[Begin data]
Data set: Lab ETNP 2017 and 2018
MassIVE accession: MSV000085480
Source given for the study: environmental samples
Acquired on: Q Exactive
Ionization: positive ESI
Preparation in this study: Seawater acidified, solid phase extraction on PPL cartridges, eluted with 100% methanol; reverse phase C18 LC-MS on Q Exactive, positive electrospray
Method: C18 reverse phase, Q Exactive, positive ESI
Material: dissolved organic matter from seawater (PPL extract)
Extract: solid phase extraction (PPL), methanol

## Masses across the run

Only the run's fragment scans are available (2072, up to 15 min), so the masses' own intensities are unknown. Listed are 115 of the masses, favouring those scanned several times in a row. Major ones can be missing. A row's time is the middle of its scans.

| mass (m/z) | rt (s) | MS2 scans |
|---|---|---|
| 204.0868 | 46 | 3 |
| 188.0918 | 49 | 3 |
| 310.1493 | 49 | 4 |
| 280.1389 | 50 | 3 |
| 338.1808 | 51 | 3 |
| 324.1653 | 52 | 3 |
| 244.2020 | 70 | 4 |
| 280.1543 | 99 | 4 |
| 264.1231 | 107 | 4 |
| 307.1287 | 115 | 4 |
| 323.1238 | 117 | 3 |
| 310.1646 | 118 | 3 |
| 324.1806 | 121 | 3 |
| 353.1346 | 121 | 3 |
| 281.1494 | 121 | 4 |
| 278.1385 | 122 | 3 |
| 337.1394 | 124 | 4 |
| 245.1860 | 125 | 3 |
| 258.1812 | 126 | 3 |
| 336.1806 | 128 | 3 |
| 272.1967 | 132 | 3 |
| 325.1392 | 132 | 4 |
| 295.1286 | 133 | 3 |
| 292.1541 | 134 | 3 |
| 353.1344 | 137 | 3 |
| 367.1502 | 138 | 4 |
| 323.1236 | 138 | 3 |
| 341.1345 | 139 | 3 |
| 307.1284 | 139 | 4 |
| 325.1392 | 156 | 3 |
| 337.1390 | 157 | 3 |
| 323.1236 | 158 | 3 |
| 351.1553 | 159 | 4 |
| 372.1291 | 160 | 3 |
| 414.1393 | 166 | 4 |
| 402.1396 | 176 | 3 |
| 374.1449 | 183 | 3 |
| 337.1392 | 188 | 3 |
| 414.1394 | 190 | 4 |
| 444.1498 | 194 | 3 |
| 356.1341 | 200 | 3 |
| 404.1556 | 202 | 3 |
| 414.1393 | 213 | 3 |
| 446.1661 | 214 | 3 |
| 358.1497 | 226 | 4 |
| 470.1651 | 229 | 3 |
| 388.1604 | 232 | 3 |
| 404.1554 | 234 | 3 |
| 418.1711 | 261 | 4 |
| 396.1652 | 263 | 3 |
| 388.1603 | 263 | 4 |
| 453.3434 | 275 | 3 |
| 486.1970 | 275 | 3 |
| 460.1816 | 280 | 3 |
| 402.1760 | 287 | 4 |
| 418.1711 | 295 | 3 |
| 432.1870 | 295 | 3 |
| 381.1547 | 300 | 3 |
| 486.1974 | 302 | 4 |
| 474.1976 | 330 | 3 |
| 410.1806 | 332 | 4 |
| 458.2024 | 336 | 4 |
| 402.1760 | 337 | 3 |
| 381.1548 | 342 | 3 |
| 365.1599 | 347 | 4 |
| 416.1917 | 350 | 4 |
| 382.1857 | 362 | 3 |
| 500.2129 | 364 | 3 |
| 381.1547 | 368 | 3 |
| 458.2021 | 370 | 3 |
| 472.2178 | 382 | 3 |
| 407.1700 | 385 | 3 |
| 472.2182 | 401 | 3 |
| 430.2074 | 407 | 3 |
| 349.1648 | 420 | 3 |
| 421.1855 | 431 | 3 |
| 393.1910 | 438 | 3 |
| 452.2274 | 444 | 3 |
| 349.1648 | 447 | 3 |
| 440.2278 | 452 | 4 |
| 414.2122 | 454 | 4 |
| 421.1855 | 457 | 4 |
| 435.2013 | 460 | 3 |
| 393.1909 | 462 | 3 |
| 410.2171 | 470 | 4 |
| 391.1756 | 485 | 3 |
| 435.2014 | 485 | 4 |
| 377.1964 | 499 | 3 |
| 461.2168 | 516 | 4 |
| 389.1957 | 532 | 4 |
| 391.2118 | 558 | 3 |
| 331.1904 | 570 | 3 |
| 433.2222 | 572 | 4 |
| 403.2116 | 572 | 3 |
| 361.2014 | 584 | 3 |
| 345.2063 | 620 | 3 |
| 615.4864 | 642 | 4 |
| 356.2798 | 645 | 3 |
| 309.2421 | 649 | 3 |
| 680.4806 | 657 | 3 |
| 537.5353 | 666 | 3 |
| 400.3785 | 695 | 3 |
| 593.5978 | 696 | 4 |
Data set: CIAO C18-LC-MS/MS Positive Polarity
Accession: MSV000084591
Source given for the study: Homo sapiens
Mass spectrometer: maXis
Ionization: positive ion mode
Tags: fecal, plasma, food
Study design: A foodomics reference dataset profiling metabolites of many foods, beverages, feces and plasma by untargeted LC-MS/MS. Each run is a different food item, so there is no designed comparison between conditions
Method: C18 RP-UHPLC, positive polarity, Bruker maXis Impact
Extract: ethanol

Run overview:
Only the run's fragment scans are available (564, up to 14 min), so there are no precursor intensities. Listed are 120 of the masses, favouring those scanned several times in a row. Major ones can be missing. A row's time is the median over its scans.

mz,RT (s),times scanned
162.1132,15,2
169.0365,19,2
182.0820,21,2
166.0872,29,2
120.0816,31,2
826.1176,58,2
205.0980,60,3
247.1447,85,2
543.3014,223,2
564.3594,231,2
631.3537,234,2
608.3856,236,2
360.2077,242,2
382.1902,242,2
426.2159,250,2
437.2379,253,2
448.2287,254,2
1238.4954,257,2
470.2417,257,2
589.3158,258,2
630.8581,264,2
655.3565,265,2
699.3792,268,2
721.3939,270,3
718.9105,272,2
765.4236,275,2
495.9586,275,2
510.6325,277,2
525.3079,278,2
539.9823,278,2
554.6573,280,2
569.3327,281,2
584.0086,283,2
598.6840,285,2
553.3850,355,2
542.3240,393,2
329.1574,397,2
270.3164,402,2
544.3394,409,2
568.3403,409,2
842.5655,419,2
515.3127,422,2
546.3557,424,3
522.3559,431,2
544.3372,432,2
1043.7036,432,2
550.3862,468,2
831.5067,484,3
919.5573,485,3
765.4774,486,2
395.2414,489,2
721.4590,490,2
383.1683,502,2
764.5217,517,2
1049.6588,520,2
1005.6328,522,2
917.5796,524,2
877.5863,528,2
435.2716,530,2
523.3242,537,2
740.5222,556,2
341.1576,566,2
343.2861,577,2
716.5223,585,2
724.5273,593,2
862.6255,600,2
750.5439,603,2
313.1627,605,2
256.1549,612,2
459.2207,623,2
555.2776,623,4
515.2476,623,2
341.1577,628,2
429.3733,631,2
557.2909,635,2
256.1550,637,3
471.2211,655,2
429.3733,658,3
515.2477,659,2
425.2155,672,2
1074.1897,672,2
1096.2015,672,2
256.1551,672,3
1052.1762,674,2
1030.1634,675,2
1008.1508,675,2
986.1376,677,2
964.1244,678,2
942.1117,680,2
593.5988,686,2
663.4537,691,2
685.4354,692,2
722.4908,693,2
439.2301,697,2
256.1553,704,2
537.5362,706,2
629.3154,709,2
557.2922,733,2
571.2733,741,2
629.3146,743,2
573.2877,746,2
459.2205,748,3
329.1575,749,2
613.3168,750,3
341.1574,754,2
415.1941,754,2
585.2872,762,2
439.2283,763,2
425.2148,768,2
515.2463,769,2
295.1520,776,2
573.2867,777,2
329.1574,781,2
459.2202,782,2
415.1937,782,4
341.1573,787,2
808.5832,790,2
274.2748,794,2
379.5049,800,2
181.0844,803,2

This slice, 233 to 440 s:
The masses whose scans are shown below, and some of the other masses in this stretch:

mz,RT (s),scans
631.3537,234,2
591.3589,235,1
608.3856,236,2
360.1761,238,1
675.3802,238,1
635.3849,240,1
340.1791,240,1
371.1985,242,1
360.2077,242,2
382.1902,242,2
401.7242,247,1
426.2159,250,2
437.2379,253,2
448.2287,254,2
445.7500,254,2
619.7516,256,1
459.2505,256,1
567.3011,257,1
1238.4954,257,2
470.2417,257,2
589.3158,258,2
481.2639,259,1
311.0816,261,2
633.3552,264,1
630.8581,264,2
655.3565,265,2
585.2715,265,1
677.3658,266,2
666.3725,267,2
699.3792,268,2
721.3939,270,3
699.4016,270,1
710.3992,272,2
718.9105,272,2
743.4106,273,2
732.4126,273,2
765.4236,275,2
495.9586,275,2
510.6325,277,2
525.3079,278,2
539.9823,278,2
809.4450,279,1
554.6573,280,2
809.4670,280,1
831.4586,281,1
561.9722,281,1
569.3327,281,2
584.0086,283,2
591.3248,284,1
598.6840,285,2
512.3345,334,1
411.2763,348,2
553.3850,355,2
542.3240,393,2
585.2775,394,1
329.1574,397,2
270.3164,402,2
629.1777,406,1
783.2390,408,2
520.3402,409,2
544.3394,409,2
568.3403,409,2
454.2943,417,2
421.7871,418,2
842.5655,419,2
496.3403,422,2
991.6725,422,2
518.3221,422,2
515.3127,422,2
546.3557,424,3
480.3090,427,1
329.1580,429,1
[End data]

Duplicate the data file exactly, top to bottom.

Data set: Lab ETNP 2017 and 2018
MassIVE accession: MSV000085480
Source given for the study: environmental samples
Acquired on: Q Exactive
Ionization: positive ESI
Preparation in this study: Seawater acidified, solid phase extraction on PPL cartridges, eluted with 100% methanol; reverse phase C18 LC-MS on Q Exactive, positive electrospray
Method: C18 reverse phase, Q Exactive, positive ESI
Material: dissolved organic matter from seawater (PPL extract)
Extract: solid phase extraction (PPL), methanol

## Masses across the run

Only the run's fragment scans are available (2072, up to 15 min), so the masses' own intensities are unknown. Listed are 115 of the masses, favouring those scanned several times in a row. Major ones can be missing. A row's time is the middle of its scans.

| mass (m/z) | rt (s) | MS2 scans |
|---|---|---|
| 204.0868 | 46 | 3 |
| 188.0918 | 49 | 3 |
| 310.1493 | 49 | 4 |
| 280.1389 | 50 | 3 |
| 338.1808 | 51 | 3 |
| 324.1653 | 52 | 3 |
| 244.2020 | 70 | 4 |
| 280.1543 | 99 | 4 |
| 264.1231 | 107 | 4 |
| 307.1287 | 115 | 4 |
| 323.1238 | 117 | 3 |
| 310.1646 | 118 | 3 |
| 324.1806 | 121 | 3 |
| 353.1346 | 121 | 3 |
| 281.1494 | 121 | 4 |
| 278.1385 | 122 | 3 |
| 337.1394 | 124 | 4 |
| 245.1860 | 125 | 3 |
| 258.1812 | 126 | 3 |
| 336.1806 | 128 | 3 |
| 272.1967 | 132 | 3 |
| 325.1392 | 132 | 4 |
| 295.1286 | 133 | 3 |
| 292.1541 | 134 | 3 |
| 353.1344 | 137 | 3 |
| 367.1502 | 138 | 4 |
| 323.1236 | 138 | 3 |
| 341.1345 | 139 | 3 |
| 307.1284 | 139 | 4 |
| 325.1392 | 156 | 3 |
| 337.1390 | 157 | 3 |
| 323.1236 | 158 | 3 |
| 351.1553 | 159 | 4 |
| 372.1291 | 160 | 3 |
| 414.1393 | 166 | 4 |
| 402.1396 | 176 | 3 |
| 374.1449 | 183 | 3 |
| 337.1392 | 188 | 3 |
| 414.1394 | 190 | 4 |
| 444.1498 | 194 | 3 |
| 356.1341 | 200 | 3 |
| 404.1556 | 202 | 3 |
| 414.1393 | 213 | 3 |
| 446.1661 | 214 | 3 |
| 358.1497 | 226 | 4 |
| 470.1651 | 229 | 3 |
| 388.1604 | 232 | 3 |
| 404.1554 | 234 | 3 |
| 418.1711 | 261 | 4 |
| 396.1652 | 263 | 3 |
| 388.1603 | 263 | 4 |
| 453.3434 | 275 | 3 |
| 486.1970 | 275 | 3 |
| 460.1816 | 280 | 3 |
| 402.1760 | 287 | 4 |
| 418.1711 | 295 | 3 |
| 432.1870 | 295 | 3 |
| 381.1547 | 300 | 3 |
| 486.1974 | 302 | 4 |
| 474.1976 | 330 | 3 |
| 410.1806 | 332 | 4 |
| 458.2024 | 336 | 4 |
| 402.1760 | 337 | 3 |
| 381.1548 | 342 | 3 |
| 365.1599 | 347 | 4 |
| 416.1917 | 350 | 4 |
| 382.1857 | 362 | 3 |
| 500.2129 | 364 | 3 |
| 381.1547 | 368 | 3 |
| 458.2021 | 370 | 3 |
| 472.2178 | 382 | 3 |
| 407.1700 | 385 | 3 |
| 472.2182 | 401 | 3 |
| 430.2074 | 407 | 3 |
| 349.1648 | 420 | 3 |
| 421.1855 | 431 | 3 |
| 393.1910 | 438 | 3 |
| 452.2274 | 444 | 3 |
| 349.1648 | 447 | 3 |
| 440.2278 | 452 | 4 |
| 414.2122 | 454 | 4 |
| 421.1855 | 457 | 4 |
| 435.2013 | 460 | 3 |
| 393.1909 | 462 | 3 |
| 410.2171 | 470 | 4 |
| 391.1756 | 485 | 3 |
| 435.2014 | 485 | 4 |
| 377.1964 | 499 | 3 |
| 461.2168 | 516 | 4 |
| 389.1957 | 532 | 4 |
| 391.2118 | 558 | 3 |
| 331.1904 | 570 | 3 |
| 433.2222 | 572 | 4 |
| 403.2116 | 572 | 3 |
| 361.2014 | 584 | 3 |
| 345.2063 | 620 | 3 |
| 615.4864 | 642 | 4 |
| 356.2798 | 645 | 3 |
| 309.2421 | 649 | 3 |
| 680.4806 | 657 | 3 |
| 537.5353 | 666 | 3 |
| 400.3785 | 695 | 3 |
| 593.5978 | 696 | 4 |
Data set: CIAO C18-LC-MS/MS Positive Polarity
Accession: MSV000084591
Source given for the study: Homo sapiens
Mass spectrometer: maXis
Ionization: positive ion mode
Tags: fecal, plasma, food
Study design: A foodomics reference dataset profiling metabolites of many foods, beverages, feces and plasma by untargeted LC-MS/MS. Each run is a different food item, so there is no designed comparison between conditions
Method: C18 RP-UHPLC, positive polarity, Bruker maXis Impact
Extract: ethanol

Run overview:
Only the run's fragment scans are available (564, up to 14 min), so there are no precursor intensities. Listed are 120 of the masses, favouring those scanned several times in a row. Major ones can be missing. A row's time is the median over its scans.

mz,RT (s),times scanned
162.1132,15,2
169.0365,19,2
182.0820,21,2
166.0872,29,2
120.0816,31,2
826.1176,58,2
205.0980,60,3
247.1447,85,2
543.3014,223,2
564.3594,231,2
631.3537,234,2
608.3856,236,2
360.2077,242,2
382.1902,242,2
426.2159,250,2
437.2379,253,2
448.2287,254,2
1238.4954,257,2
470.2417,257,2
589.3158,258,2
630.8581,264,2
655.3565,265,2
699.3792,268,2
721.3939,270,3
718.9105,272,2
765.4236,275,2
495.9586,275,2
510.6325,277,2
525.3079,278,2
539.9823,278,2
554.6573,280,2
569.3327,281,2
584.0086,283,2
598.6840,285,2
553.3850,355,2
542.3240,393,2
329.1574,397,2
270.3164,402,2
544.3394,409,2
568.3403,409,2
842.5655,419,2
515.3127,422,2
546.3557,424,3
522.3559,431,2
544.3372,432,2
1043.7036,432,2
550.3862,468,2
831.5067,484,3
919.5573,485,3
765.4774,486,2
395.2414,489,2
721.4590,490,2
383.1683,502,2
764.5217,517,2
1049.6588,520,2
1005.6328,522,2
917.5796,524,2
877.5863,528,2
435.2716,530,2
523.3242,537,2
740.5222,556,2
341.1576,566,2
343.2861,577,2
716.5223,585,2
724.5273,593,2
862.6255,600,2
750.5439,603,2
313.1627,605,2
256.1549,612,2
459.2207,623,2
555.2776,623,4
515.2476,623,2
341.1577,628,2
429.3733,631,2
557.2909,635,2
256.1550,637,3
471.2211,655,2
429.3733,658,3
515.2477,659,2
425.2155,672,2
1074.1897,672,2
1096.2015,672,2
256.1551,672,3
1052.1762,674,2
1030.1634,675,2
1008.1508,675,2
986.1376,677,2
964.1244,678,2
942.1117,680,2
593.5988,686,2
663.4537,691,2
685.4354,692,2
722.4908,693,2
439.2301,697,2
256.1553,704,2
537.5362,706,2
629.3154,709,2
557.2922,733,2
571.2733,741,2
629.3146,743,2
573.2877,746,2
459.2205,748,3
329.1575,749,2
613.3168,750,3
341.1574,754,2
415.1941,754,2
585.2872,762,2
439.2283,763,2
425.2148,768,2
515.2463,769,2
295.1520,776,2
573.2867,777,2
329.1574,781,2
459.2202,782,2
415.1937,782,4
341.1573,787,2
808.5832,790,2
274.2748,794,2
379.5049,800,2
181.0844,803,2

This slice, 233 to 440 s:
The masses whose scans are shown below, and some of the other masses in this stretch:

mz,RT (s),scans
631.3537,234,2
591.3589,235,1
608.3856,236,2
360.1761,238,1
675.3802,238,1
635.3849,240,1
340.1791,240,1
371.1985,242,1
360.2077,242,2
382.1902,242,2
401.7242,247,1
426.2159,250,2
437.2379,253,2
448.2287,254,2
445.7500,254,2
619.7516,256,1
459.2505,256,1
567.3011,257,1
1238.4954,257,2
470.2417,257,2
589.3158,258,2
481.2639,259,1
311.0816,261,2
633.3552,264,1
630.8581,264,2
655.3565,265,2
585.2715,265,1
677.3658,266,2
666.3725,267,2
699.3792,268,2
721.3939,270,3
699.4016,270,1
710.3992,272,2
718.9105,272,2
743.4106,273,2
732.4126,273,2
765.4236,275,2
495.9586,275,2
510.6325,277,2
525.3079,278,2
539.9823,278,2
809.4450,279,1
554.6573,280,2
809.4670,280,1
831.4586,281,1
561.9722,281,1
569.3327,281,2
584.0086,283,2
591.3248,284,1
598.6840,285,2
512.3345,334,1
411.2763,348,2
553.3850,355,2
542.3240,393,2
585.2775,394,1
329.1574,397,2
270.3164,402,2
629.1777,406,1
783.2390,408,2
520.3402,409,2
544.3394,409,2
568.3403,409,2
454.2943,417,2
421.7871,418,2
842.5655,419,2
496.3403,422,2
991.6725,422,2
518.3221,422,2
515.3127,422,2
546.3557,424,3
480.3090,427,1
329.1580,429,1